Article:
Rock Masses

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Rock Masses

Rock Masses are large-scale New Age celebrations performed since the early 1980s that combine elements of the Catholic Mass and Christian seasonal festivals with other sacred and secular texts, set to contemporary musical styles such as jazz, rock, pop, rap, and hip-hop. Rock Masses are products of several influences, including the Catholic folk Mass of the 1960s, rock gospel music of the 1970s, praise songs from the Charismatic Renewal movement, secular Top Forty music styles, and the music and creation spirituality of the New Age movement itself. Although rock Masses have been performed throughout the United States, they are primarily a bicoastal phenomenon, with the New Age movement most directly inspiring and supporting them.

The chief architect of the rock Mass is jazz saxophonist and ecology activist Paul Winter, whose 1981 work Missa Gaia/Earth Mass defined the genre. Commissioned by Dean James Morton of New York's Episcopal Cathedral of St. John the Divine, Missa Gaia was a sprawling work for jazz ensemble, vocal soloists and choir, percussion choir, and organ that celebrated Earth (gaia in Greek) as a single living entity. Missa Gaia included musical settings for the Ordinary of the Mass—Kyrie, Gloria, Sanctus, Benedictus, and Agnus Dei—along with hymns, solo songs, and organ fantasias. Winter's settings ranged across a broad musical spectrum, from Brazilian dance and African-American spirituals to traditional Anglo-American hymn tunes, pop ballads, and twentieth-century French writing for organ. The most original aspects of the music, however, were the recorded voices of wolves and whales played during the service and melodies Winter fashioned from them for several of his settings.

Missa Gaia premiered on Mother's Day 1981 and has been performed annually since then at the cathedral on the first Sunday in October, the Feast of St. Francis of Assisi. Winter has also conducted performances around the nation and overseas. Missa Gaia's success has fostered a series of similar presentations of Winter's "Earth music" at the cathedral, including annual winter and summer solstice celebrations as well as a carnival series during the 1990s. While Winter's musical expressions continue to evolve through these works, most recently including Celtic and Russian influences, they all follow the ritual form established by Missa Gaia; extended multicultural performances of sacred, secular, and original music; and texts celebrating the changing seasons and eternal synergy of Mother Earth.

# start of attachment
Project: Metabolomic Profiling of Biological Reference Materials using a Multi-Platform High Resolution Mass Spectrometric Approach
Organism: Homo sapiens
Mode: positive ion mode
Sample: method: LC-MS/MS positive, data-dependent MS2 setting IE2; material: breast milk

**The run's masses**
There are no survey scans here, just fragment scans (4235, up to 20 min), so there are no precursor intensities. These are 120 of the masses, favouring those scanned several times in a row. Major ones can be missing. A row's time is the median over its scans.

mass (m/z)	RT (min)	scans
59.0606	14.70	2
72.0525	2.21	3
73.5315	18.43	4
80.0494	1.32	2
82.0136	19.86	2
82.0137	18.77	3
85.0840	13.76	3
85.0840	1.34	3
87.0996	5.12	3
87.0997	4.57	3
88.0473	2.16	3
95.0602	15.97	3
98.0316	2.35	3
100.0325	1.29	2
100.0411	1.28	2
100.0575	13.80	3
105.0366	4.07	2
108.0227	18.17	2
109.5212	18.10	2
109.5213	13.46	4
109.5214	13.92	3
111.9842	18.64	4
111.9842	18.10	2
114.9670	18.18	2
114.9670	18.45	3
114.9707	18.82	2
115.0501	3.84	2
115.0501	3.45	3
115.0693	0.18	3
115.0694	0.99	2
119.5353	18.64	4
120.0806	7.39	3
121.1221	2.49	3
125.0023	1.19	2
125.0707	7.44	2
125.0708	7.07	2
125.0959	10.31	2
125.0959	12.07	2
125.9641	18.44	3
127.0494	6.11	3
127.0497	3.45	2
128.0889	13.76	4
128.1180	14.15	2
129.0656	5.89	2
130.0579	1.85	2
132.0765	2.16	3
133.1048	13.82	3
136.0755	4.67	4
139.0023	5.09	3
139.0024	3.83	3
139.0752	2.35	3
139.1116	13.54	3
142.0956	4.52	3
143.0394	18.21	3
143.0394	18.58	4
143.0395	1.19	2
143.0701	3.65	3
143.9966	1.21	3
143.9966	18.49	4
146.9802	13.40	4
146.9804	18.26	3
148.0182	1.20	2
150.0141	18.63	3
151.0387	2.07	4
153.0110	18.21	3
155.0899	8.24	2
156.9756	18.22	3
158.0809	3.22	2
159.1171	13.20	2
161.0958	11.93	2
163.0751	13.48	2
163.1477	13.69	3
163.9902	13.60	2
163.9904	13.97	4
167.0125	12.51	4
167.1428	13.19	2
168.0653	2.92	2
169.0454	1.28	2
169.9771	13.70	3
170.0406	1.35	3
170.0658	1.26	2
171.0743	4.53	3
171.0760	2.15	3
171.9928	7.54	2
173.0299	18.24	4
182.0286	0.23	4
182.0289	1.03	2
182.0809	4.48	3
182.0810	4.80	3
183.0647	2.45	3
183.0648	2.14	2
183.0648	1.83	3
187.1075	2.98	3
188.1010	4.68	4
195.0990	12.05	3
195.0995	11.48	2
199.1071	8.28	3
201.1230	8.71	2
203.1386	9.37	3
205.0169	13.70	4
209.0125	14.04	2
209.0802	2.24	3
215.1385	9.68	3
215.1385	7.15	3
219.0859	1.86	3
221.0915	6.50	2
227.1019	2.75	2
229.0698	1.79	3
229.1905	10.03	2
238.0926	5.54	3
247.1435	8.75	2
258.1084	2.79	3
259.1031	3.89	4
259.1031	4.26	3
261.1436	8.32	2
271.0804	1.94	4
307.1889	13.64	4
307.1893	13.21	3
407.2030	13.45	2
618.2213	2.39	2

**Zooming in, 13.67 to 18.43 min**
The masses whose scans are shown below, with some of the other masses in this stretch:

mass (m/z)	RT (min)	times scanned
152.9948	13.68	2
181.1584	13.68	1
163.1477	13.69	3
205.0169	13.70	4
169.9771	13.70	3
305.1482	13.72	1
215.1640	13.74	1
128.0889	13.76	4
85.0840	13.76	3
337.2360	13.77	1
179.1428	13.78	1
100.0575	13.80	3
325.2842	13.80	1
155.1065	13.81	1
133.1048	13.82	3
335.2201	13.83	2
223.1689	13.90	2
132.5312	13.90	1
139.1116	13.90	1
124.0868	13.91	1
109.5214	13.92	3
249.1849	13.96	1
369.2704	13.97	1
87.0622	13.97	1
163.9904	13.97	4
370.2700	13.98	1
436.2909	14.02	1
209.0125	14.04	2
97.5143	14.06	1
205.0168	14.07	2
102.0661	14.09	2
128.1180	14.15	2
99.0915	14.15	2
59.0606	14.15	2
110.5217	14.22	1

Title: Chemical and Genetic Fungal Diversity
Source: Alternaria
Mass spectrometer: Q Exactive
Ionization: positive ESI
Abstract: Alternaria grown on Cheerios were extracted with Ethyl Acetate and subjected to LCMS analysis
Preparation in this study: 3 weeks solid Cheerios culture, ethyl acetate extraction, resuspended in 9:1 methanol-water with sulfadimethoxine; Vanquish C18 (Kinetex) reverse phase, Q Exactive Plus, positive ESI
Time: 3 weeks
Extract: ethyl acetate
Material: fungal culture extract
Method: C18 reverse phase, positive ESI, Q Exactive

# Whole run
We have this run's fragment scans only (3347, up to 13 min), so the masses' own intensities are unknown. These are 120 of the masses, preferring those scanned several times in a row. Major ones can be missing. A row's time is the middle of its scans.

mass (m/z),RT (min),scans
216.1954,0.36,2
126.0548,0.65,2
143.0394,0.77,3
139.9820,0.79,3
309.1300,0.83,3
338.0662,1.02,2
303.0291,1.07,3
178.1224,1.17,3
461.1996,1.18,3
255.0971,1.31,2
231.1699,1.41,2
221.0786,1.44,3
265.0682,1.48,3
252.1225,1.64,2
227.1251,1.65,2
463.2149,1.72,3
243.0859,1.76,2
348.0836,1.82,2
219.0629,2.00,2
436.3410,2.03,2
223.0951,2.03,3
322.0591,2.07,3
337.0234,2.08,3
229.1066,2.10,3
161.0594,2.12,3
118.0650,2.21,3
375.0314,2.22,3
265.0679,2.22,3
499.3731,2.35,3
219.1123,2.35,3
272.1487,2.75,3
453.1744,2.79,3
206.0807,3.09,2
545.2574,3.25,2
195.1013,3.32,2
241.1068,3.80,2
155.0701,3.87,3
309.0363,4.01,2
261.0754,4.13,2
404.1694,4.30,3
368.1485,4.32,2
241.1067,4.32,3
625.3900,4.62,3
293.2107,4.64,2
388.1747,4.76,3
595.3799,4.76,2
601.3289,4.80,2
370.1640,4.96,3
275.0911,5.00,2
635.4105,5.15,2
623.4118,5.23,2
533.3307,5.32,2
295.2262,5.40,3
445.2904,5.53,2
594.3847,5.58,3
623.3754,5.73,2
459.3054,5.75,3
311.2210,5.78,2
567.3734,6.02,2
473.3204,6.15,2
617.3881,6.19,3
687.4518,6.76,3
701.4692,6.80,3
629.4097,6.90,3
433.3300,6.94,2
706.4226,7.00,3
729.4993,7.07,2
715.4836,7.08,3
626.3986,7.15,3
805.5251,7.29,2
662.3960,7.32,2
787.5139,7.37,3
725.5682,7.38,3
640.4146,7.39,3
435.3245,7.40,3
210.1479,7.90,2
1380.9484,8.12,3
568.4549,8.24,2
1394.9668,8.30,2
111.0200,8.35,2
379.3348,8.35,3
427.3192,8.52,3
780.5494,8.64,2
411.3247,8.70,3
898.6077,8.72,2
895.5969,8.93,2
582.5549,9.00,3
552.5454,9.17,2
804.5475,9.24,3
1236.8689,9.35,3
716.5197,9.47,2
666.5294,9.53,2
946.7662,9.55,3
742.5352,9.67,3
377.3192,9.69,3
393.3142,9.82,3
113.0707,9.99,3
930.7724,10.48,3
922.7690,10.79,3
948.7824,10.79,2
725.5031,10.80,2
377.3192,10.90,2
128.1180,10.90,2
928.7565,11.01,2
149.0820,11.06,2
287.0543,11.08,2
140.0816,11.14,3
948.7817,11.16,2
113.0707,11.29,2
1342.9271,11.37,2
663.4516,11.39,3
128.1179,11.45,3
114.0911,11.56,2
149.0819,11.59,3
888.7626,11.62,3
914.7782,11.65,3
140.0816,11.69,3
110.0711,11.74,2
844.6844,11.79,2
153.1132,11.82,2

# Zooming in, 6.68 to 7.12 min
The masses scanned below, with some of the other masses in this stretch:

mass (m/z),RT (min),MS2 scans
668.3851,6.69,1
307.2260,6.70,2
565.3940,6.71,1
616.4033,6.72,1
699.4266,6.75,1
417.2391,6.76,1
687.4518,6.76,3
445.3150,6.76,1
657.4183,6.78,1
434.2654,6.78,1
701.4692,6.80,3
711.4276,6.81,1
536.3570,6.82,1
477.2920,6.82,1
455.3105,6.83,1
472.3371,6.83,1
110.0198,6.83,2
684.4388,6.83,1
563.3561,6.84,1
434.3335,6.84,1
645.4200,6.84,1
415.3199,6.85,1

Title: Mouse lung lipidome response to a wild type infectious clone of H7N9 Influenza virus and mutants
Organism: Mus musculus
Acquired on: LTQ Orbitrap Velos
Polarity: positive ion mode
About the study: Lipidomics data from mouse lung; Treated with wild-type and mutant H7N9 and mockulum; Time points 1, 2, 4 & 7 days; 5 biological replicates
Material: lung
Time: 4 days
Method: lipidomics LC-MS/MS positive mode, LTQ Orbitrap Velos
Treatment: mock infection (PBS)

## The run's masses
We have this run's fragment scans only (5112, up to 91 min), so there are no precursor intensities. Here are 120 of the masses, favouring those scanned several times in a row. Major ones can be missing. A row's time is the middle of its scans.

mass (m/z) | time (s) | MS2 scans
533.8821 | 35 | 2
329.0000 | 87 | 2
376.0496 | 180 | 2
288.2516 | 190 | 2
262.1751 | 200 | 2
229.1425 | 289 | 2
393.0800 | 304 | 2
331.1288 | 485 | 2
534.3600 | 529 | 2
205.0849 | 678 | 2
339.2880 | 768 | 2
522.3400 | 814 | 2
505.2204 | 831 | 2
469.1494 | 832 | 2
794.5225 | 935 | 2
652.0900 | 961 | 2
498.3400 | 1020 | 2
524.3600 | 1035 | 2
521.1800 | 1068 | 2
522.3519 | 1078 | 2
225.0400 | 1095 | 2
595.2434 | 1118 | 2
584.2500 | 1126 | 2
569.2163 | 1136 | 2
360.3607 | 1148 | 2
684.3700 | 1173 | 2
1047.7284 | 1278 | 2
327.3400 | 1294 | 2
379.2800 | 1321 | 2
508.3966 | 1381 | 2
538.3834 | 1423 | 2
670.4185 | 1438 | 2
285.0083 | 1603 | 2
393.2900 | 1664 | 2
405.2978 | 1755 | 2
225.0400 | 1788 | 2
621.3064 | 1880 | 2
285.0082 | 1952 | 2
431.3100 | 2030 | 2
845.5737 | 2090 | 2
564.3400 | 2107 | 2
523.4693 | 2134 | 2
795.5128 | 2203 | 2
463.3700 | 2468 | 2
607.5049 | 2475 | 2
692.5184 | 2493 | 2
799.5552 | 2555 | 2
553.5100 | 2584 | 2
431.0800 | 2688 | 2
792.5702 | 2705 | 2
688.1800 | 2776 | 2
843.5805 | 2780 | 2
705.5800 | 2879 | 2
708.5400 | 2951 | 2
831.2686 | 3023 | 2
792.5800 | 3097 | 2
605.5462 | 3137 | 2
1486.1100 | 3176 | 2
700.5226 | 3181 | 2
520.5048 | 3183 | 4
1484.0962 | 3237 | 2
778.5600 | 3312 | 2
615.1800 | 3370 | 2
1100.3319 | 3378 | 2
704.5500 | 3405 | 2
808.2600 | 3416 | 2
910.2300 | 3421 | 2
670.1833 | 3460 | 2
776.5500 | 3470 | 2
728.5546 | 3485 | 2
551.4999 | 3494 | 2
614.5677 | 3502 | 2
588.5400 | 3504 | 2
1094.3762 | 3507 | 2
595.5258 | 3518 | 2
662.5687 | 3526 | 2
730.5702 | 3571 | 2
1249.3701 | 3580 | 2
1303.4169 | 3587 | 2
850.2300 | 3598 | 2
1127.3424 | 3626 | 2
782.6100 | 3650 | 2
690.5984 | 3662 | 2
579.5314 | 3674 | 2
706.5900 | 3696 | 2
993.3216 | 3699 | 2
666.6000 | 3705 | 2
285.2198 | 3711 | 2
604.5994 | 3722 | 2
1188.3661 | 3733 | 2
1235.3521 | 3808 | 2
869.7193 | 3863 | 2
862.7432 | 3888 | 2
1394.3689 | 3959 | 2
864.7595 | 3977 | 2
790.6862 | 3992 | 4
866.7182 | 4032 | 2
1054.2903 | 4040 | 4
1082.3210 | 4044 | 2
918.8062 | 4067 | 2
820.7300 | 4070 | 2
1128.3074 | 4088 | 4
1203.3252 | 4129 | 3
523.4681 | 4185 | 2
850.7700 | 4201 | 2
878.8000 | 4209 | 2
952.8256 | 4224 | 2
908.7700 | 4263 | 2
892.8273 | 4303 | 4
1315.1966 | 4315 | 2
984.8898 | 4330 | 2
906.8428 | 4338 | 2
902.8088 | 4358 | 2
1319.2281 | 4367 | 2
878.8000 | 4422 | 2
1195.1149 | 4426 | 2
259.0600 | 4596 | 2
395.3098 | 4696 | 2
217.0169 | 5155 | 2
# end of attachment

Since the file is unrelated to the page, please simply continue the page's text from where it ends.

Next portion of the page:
Another style of rock Mass has recently appeared in the form of Matthew Fox's TechnoCosmic Masses and Techno Rituals at his University of Creation Spirituality in Oakland, California. Fox, a controversial ecotheologian who was dismissed from the Dominican Order in 1994 and later ordained an Anglican priest, celebrated the first TechnoCosmic Mass in April 1996 in New York City. Since then, more than twenty-five of these celebrations have been performed, most of them in the San Francisco Bay Area.

Fox's celebrations have much in common with Winter's, including an emphasis on the sacrality of nature and the employment of multicultural music, but there are important ritual and musical differences between them. Fox organizes his Masses around specific spiritual themes, such as the sacrality of the body, diversity and kinship, angels, the African diaspora, and the divine feminine, while Winter repeats the great calendric festivals and themes, filling them with gradually changing content. Although they take place in secular meeting halls and gymnasiums, Fox's TechnoCosmic Masses include official celebrations of the Eucharist, with himself as celebrant; Winter's Missa Gaia and solstice celebrations are designed for and performed in the world's largest Gothic-style cathedral but are not formal liturgies. Fox's rituals are "raves" in which participants dance and shout for hours, while Winter's are spectacles witnessed by a seated audience. Fox's events feature several different performing groups and recorded music of the most recent styles, including rap and hip-hop, while Winter carefully composes and orchestrates ensemble performances in an evolving and highly personal musical style.

These comparisons and contrasts between Paul Winter's celebrations in New York and Matthew Fox's in the Bay Area reveal the continuing growth and development of the rock Mass and of New Age spirituality in the 1990s. A highly diverse and eclectic religious movement, New Age spirituality has generated many new forms of ritual and sacred music, of which the rock Mass is the most complex, creative, and monumental. As such, the rock Mass is likely to be the New Age's most lasting ritual form and liturgical legacy.

See alsoCreation Spirituality; Ecospirituality; Music; Liturgy and Worship; Nature Religion; New Age Spirituality; Practice; Rave; Religious Experience; Ritual; Roman Catholicism.


Albanese, Catherine L. Nature Religion in America: Fromthe Algonkian Indians to the New Age. 1990.

Winter, Paul. Celtic Solstice. 1999.

Winter, Paul. Missa Gaia/Earth Mass. 1982.

Winter, Paul. Solstice Live. 1993.

Stephen Marini